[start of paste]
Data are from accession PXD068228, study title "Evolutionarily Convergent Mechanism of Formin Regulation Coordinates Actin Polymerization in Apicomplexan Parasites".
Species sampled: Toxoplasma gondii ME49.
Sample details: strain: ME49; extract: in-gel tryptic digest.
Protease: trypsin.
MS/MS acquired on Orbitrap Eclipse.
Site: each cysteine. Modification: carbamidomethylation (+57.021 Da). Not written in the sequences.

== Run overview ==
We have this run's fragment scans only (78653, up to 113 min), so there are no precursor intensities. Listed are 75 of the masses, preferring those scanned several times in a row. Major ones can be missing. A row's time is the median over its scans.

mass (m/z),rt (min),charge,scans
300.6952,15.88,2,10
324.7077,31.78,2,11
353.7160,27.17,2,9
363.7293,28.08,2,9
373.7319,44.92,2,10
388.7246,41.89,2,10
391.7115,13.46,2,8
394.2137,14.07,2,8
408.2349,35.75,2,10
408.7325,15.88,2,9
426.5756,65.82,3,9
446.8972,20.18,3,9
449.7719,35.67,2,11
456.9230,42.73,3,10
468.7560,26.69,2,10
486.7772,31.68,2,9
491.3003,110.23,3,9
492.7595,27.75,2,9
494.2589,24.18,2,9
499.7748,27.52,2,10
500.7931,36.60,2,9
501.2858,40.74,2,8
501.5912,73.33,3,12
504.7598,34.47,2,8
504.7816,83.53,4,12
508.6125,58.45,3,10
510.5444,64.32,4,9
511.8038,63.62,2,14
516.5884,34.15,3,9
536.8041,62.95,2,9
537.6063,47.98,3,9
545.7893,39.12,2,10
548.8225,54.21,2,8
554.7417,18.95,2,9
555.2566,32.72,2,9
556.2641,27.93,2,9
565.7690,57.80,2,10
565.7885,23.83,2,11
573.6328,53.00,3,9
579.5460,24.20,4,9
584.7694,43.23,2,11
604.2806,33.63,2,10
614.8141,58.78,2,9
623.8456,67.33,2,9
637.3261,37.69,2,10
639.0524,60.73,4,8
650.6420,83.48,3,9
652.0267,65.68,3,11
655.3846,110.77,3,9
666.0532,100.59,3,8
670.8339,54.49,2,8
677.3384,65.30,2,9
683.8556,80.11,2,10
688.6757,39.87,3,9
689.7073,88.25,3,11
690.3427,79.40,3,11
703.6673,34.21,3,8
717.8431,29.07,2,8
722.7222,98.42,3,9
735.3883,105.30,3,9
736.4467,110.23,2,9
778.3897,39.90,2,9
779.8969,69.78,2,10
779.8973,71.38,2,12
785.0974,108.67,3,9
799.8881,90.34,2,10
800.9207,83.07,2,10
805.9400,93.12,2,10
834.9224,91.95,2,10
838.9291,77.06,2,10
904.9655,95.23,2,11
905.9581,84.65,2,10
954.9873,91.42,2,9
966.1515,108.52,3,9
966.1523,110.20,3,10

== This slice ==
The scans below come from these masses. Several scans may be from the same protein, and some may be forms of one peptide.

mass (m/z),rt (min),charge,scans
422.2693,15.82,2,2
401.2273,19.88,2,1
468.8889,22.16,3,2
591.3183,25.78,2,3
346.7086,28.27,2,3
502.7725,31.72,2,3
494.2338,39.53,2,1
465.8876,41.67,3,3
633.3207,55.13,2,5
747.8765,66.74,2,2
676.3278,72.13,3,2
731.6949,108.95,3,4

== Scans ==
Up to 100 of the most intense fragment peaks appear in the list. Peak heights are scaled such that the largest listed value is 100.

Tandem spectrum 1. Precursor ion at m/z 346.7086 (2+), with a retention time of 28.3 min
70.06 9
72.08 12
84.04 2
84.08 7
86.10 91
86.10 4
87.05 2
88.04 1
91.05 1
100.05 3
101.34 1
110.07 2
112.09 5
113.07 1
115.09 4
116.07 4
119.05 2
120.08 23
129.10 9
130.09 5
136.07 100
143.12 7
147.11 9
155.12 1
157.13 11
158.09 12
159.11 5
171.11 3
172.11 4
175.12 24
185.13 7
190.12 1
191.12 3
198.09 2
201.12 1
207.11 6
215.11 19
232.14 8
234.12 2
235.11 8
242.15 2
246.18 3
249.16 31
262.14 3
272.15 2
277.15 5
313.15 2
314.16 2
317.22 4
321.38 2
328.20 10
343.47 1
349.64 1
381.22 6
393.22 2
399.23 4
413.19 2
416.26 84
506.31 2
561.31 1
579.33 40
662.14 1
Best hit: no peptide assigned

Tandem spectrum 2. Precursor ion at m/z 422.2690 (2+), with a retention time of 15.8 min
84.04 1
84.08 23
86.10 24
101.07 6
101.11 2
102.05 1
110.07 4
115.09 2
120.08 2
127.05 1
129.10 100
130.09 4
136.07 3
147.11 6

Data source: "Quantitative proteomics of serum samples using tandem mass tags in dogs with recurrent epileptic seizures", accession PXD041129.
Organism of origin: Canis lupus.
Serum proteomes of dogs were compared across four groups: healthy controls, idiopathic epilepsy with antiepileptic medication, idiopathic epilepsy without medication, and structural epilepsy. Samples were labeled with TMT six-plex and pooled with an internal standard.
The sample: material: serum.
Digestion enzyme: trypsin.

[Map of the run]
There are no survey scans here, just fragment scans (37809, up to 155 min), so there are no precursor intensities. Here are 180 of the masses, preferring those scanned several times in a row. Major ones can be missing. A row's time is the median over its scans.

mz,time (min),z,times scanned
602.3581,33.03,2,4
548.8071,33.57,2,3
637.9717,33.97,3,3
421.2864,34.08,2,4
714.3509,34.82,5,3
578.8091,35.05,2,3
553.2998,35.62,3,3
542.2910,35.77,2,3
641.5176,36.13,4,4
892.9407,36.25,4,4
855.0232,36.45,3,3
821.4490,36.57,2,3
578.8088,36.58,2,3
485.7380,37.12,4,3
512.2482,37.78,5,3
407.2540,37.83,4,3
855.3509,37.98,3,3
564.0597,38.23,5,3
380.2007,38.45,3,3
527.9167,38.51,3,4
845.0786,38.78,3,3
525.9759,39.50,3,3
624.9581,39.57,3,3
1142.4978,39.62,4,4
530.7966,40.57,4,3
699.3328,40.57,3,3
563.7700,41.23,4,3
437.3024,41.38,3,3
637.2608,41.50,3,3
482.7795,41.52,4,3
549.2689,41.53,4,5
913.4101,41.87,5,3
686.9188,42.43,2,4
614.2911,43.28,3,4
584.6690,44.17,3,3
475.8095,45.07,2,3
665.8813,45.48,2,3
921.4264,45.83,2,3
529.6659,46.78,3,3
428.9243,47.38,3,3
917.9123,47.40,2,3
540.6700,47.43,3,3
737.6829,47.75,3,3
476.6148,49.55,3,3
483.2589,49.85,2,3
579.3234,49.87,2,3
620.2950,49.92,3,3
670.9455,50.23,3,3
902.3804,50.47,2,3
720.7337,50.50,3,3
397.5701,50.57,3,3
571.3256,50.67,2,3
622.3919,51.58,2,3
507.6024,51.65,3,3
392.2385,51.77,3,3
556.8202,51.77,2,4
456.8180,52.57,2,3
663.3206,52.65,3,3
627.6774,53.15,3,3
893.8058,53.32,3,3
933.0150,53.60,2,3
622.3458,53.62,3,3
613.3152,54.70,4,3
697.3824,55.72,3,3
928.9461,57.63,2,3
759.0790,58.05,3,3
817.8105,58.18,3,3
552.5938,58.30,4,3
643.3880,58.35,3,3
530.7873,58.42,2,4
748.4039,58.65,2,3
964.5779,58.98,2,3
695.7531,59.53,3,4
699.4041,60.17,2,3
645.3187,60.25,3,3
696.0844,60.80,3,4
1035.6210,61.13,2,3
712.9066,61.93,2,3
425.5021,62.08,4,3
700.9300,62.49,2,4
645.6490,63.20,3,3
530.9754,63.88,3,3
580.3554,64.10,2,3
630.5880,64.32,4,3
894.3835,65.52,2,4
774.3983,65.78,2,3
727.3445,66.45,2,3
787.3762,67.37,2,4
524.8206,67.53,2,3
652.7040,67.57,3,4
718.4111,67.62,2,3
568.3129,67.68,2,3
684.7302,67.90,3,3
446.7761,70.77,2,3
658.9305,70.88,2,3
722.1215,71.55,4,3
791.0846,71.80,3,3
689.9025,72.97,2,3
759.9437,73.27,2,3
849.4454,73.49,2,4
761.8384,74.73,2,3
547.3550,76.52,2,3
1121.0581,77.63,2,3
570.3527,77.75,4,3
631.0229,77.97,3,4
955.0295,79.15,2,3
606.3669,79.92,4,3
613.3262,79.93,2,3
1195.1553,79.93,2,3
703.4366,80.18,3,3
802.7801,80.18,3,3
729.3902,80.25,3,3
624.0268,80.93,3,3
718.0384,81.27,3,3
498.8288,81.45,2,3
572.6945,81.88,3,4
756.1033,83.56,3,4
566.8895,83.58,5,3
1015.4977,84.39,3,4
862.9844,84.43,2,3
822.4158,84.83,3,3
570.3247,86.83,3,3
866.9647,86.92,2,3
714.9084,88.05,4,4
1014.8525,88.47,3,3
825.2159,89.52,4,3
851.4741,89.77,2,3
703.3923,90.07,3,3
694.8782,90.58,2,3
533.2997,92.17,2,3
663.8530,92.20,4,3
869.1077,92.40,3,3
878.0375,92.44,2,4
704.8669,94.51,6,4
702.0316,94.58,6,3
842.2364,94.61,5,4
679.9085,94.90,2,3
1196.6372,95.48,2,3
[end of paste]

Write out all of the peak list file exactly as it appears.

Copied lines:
Data are from accession PXD068228, study title "Evolutionarily Convergent Mechanism of Formin Regulation Coordinates Actin Polymerization in Apicomplexan Parasites".
Species sampled: Toxoplasma gondii ME49.
Sample details: strain: ME49; extract: in-gel tryptic digest.
Protease: trypsin.
MS/MS acquired on Orbitrap Eclipse.
Site: each cysteine. Modification: carbamidomethylation (+57.021 Da). Not written in the sequences.

== Run overview ==
We have this run's fragment scans only (78653, up to 113 min), so there are no precursor intensities. Listed are 75 of the masses, preferring those scanned several times in a row. Major ones can be missing. A row's time is the median over its scans.

mass (m/z),rt (min),charge,scans
300.6952,15.88,2,10
324.7077,31.78,2,11
353.7160,27.17,2,9
363.7293,28.08,2,9
373.7319,44.92,2,10
388.7246,41.89,2,10
391.7115,13.46,2,8
394.2137,14.07,2,8
408.2349,35.75,2,10
408.7325,15.88,2,9
426.5756,65.82,3,9
446.8972,20.18,3,9
449.7719,35.67,2,11
456.9230,42.73,3,10
468.7560,26.69,2,10
486.7772,31.68,2,9
491.3003,110.23,3,9
492.7595,27.75,2,9
494.2589,24.18,2,9
499.7748,27.52,2,10
500.7931,36.60,2,9
501.2858,40.74,2,8
501.5912,73.33,3,12
504.7598,34.47,2,8
504.7816,83.53,4,12
508.6125,58.45,3,10
510.5444,64.32,4,9
511.8038,63.62,2,14
516.5884,34.15,3,9
536.8041,62.95,2,9
537.6063,47.98,3,9
545.7893,39.12,2,10
548.8225,54.21,2,8
554.7417,18.95,2,9
555.2566,32.72,2,9
556.2641,27.93,2,9
565.7690,57.80,2,10
565.7885,23.83,2,11
573.6328,53.00,3,9
579.5460,24.20,4,9
584.7694,43.23,2,11
604.2806,33.63,2,10
614.8141,58.78,2,9
623.8456,67.33,2,9
637.3261,37.69,2,10
639.0524,60.73,4,8
650.6420,83.48,3,9
652.0267,65.68,3,11
655.3846,110.77,3,9
666.0532,100.59,3,8
670.8339,54.49,2,8
677.3384,65.30,2,9
683.8556,80.11,2,10
688.6757,39.87,3,9
689.7073,88.25,3,11
690.3427,79.40,3,11
703.6673,34.21,3,8
717.8431,29.07,2,8
722.7222,98.42,3,9
735.3883,105.30,3,9
736.4467,110.23,2,9
778.3897,39.90,2,9
779.8969,69.78,2,10
779.8973,71.38,2,12
785.0974,108.67,3,9
799.8881,90.34,2,10
800.9207,83.07,2,10
805.9400,93.12,2,10
834.9224,91.95,2,10
838.9291,77.06,2,10
904.9655,95.23,2,11
905.9581,84.65,2,10
954.9873,91.42,2,9
966.1515,108.52,3,9
966.1523,110.20,3,10

== This slice ==
The scans below come from these masses. Several scans may be from the same protein, and some may be forms of one peptide.

mass (m/z),rt (min),charge,scans
422.2693,15.82,2,2
401.2273,19.88,2,1
468.8889,22.16,3,2
591.3183,25.78,2,3
346.7086,28.27,2,3
502.7725,31.72,2,3
494.2338,39.53,2,1
465.8876,41.67,3,3
633.3207,55.13,2,5
747.8765,66.74,2,2
676.3278,72.13,3,2
731.6949,108.95,3,4

== Scans ==
Up to 100 of the most intense fragment peaks appear in the list. Peak heights are scaled such that the largest listed value is 100.

Tandem spectrum 1. Precursor ion at m/z 346.7086 (2+), with a retention time of 28.3 min
70.06 9
72.08 12
84.04 2
84.08 7
86.10 91
86.10 4
87.05 2
88.04 1
91.05 1
100.05 3
101.34 1
110.07 2
112.09 5
113.07 1
115.09 4
116.07 4
119.05 2
120.08 23
129.10 9
130.09 5
136.07 100
143.12 7
147.11 9
155.12 1
157.13 11
158.09 12
159.11 5
171.11 3
172.11 4
175.12 24
185.13 7
190.12 1
191.12 3
198.09 2
201.12 1
207.11 6
215.11 19
232.14 8
234.12 2
235.11 8
242.15 2
246.18 3
249.16 31
262.14 3
272.15 2
277.15 5
313.15 2
314.16 2
317.22 4
321.38 2
328.20 10
343.47 1
349.64 1
381.22 6
393.22 2
399.23 4
413.19 2
416.26 84
506.31 2
561.31 1
579.33 40
662.14 1
Best hit: no peptide assigned

Tandem spectrum 2. Precursor ion at m/z 422.2690 (2+), with a retention time of 15.8 min
84.04 1
84.08 23
86.10 24
101.07 6
101.11 2
102.05 1
110.07 4
115.09 2
120.08 2
127.05 1
129.10 100
130.09 4
136.07 3
147.11 6

Data source: "Quantitative proteomics of serum samples using tandem mass tags in dogs with recurrent epileptic seizures", accession PXD041129.
Organism of origin: Canis lupus.
Serum proteomes of dogs were compared across four groups: healthy controls, idiopathic epilepsy with antiepileptic medication, idiopathic epilepsy without medication, and structural epilepsy. Samples were labeled with TMT six-plex and pooled with an internal standard.
The sample: material: serum.
Digestion enzyme: trypsin.

[Map of the run]
There are no survey scans here, just fragment scans (37809, up to 155 min), so there are no precursor intensities. Here are 180 of the masses, preferring those scanned several times in a row. Major ones can be missing. A row's time is the median over its scans.

mz,time (min),z,times scanned
602.3581,33.03,2,4
548.8071,33.57,2,3
637.9717,33.97,3,3
421.2864,34.08,2,4
714.3509,34.82,5,3
578.8091,35.05,2,3
553.2998,35.62,3,3
542.2910,35.77,2,3
641.5176,36.13,4,4
892.9407,36.25,4,4
855.0232,36.45,3,3
821.4490,36.57,2,3
578.8088,36.58,2,3
485.7380,37.12,4,3
512.2482,37.78,5,3
407.2540,37.83,4,3
855.3509,37.98,3,3
564.0597,38.23,5,3
380.2007,38.45,3,3
527.9167,38.51,3,4
845.0786,38.78,3,3
525.9759,39.50,3,3
624.9581,39.57,3,3
1142.4978,39.62,4,4
530.7966,40.57,4,3
699.3328,40.57,3,3
563.7700,41.23,4,3
437.3024,41.38,3,3
637.2608,41.50,3,3
482.7795,41.52,4,3
549.2689,41.53,4,5
913.4101,41.87,5,3
686.9188,42.43,2,4
614.2911,43.28,3,4
584.6690,44.17,3,3
475.8095,45.07,2,3
665.8813,45.48,2,3
921.4264,45.83,2,3
529.6659,46.78,3,3
428.9243,47.38,3,3
917.9123,47.40,2,3
540.6700,47.43,3,3
737.6829,47.75,3,3
476.6148,49.55,3,3
483.2589,49.85,2,3
579.3234,49.87,2,3
620.2950,49.92,3,3
670.9455,50.23,3,3
902.3804,50.47,2,3
720.7337,50.50,3,3
397.5701,50.57,3,3
571.3256,50.67,2,3
622.3919,51.58,2,3
507.6024,51.65,3,3
392.2385,51.77,3,3
556.8202,51.77,2,4
456.8180,52.57,2,3
663.3206,52.65,3,3
627.6774,53.15,3,3
893.8058,53.32,3,3
933.0150,53.60,2,3
622.3458,53.62,3,3
613.3152,54.70,4,3
697.3824,55.72,3,3
928.9461,57.63,2,3
759.0790,58.05,3,3
817.8105,58.18,3,3
552.5938,58.30,4,3
643.3880,58.35,3,3
530.7873,58.42,2,4
748.4039,58.65,2,3
964.5779,58.98,2,3
695.7531,59.53,3,4
699.4041,60.17,2,3
645.3187,60.25,3,3
696.0844,60.80,3,4
1035.6210,61.13,2,3
712.9066,61.93,2,3
425.5021,62.08,4,3
700.9300,62.49,2,4
645.6490,63.20,3,3
530.9754,63.88,3,3
580.3554,64.10,2,3
630.5880,64.32,4,3
894.3835,65.52,2,4
774.3983,65.78,2,3
727.3445,66.45,2,3
787.3762,67.37,2,4
524.8206,67.53,2,3
652.7040,67.57,3,4
718.4111,67.62,2,3
568.3129,67.68,2,3
684.7302,67.90,3,3
446.7761,70.77,2,3
658.9305,70.88,2,3
722.1215,71.55,4,3
791.0846,71.80,3,3
689.9025,72.97,2,3
759.9437,73.27,2,3
849.4454,73.49,2,4
761.8384,74.73,2,3
547.3550,76.52,2,3
1121.0581,77.63,2,3
570.3527,77.75,4,3
631.0229,77.97,3,4
955.0295,79.15,2,3
606.3669,79.92,4,3
613.3262,79.93,2,3
1195.1553,79.93,2,3
703.4366,80.18,3,3
802.7801,80.18,3,3
729.3902,80.25,3,3
624.0268,80.93,3,3
718.0384,81.27,3,3
498.8288,81.45,2,3
572.6945,81.88,3,4
756.1033,83.56,3,4
566.8895,83.58,5,3
1015.4977,84.39,3,4
862.9844,84.43,2,3
822.4158,84.83,3,3
570.3247,86.83,3,3
866.9647,86.92,2,3
714.9084,88.05,4,4
1014.8525,88.47,3,3
825.2159,89.52,4,3
851.4741,89.77,2,3
703.3923,90.07,3,3
694.8782,90.58,2,3
533.2997,92.17,2,3
663.8530,92.20,4,3
869.1077,92.40,3,3
878.0375,92.44,2,4
704.8669,94.51,6,4
702.0316,94.58,6,3
842.2364,94.61,5,4
679.9085,94.90,2,3
1196.6372,95.48,2,3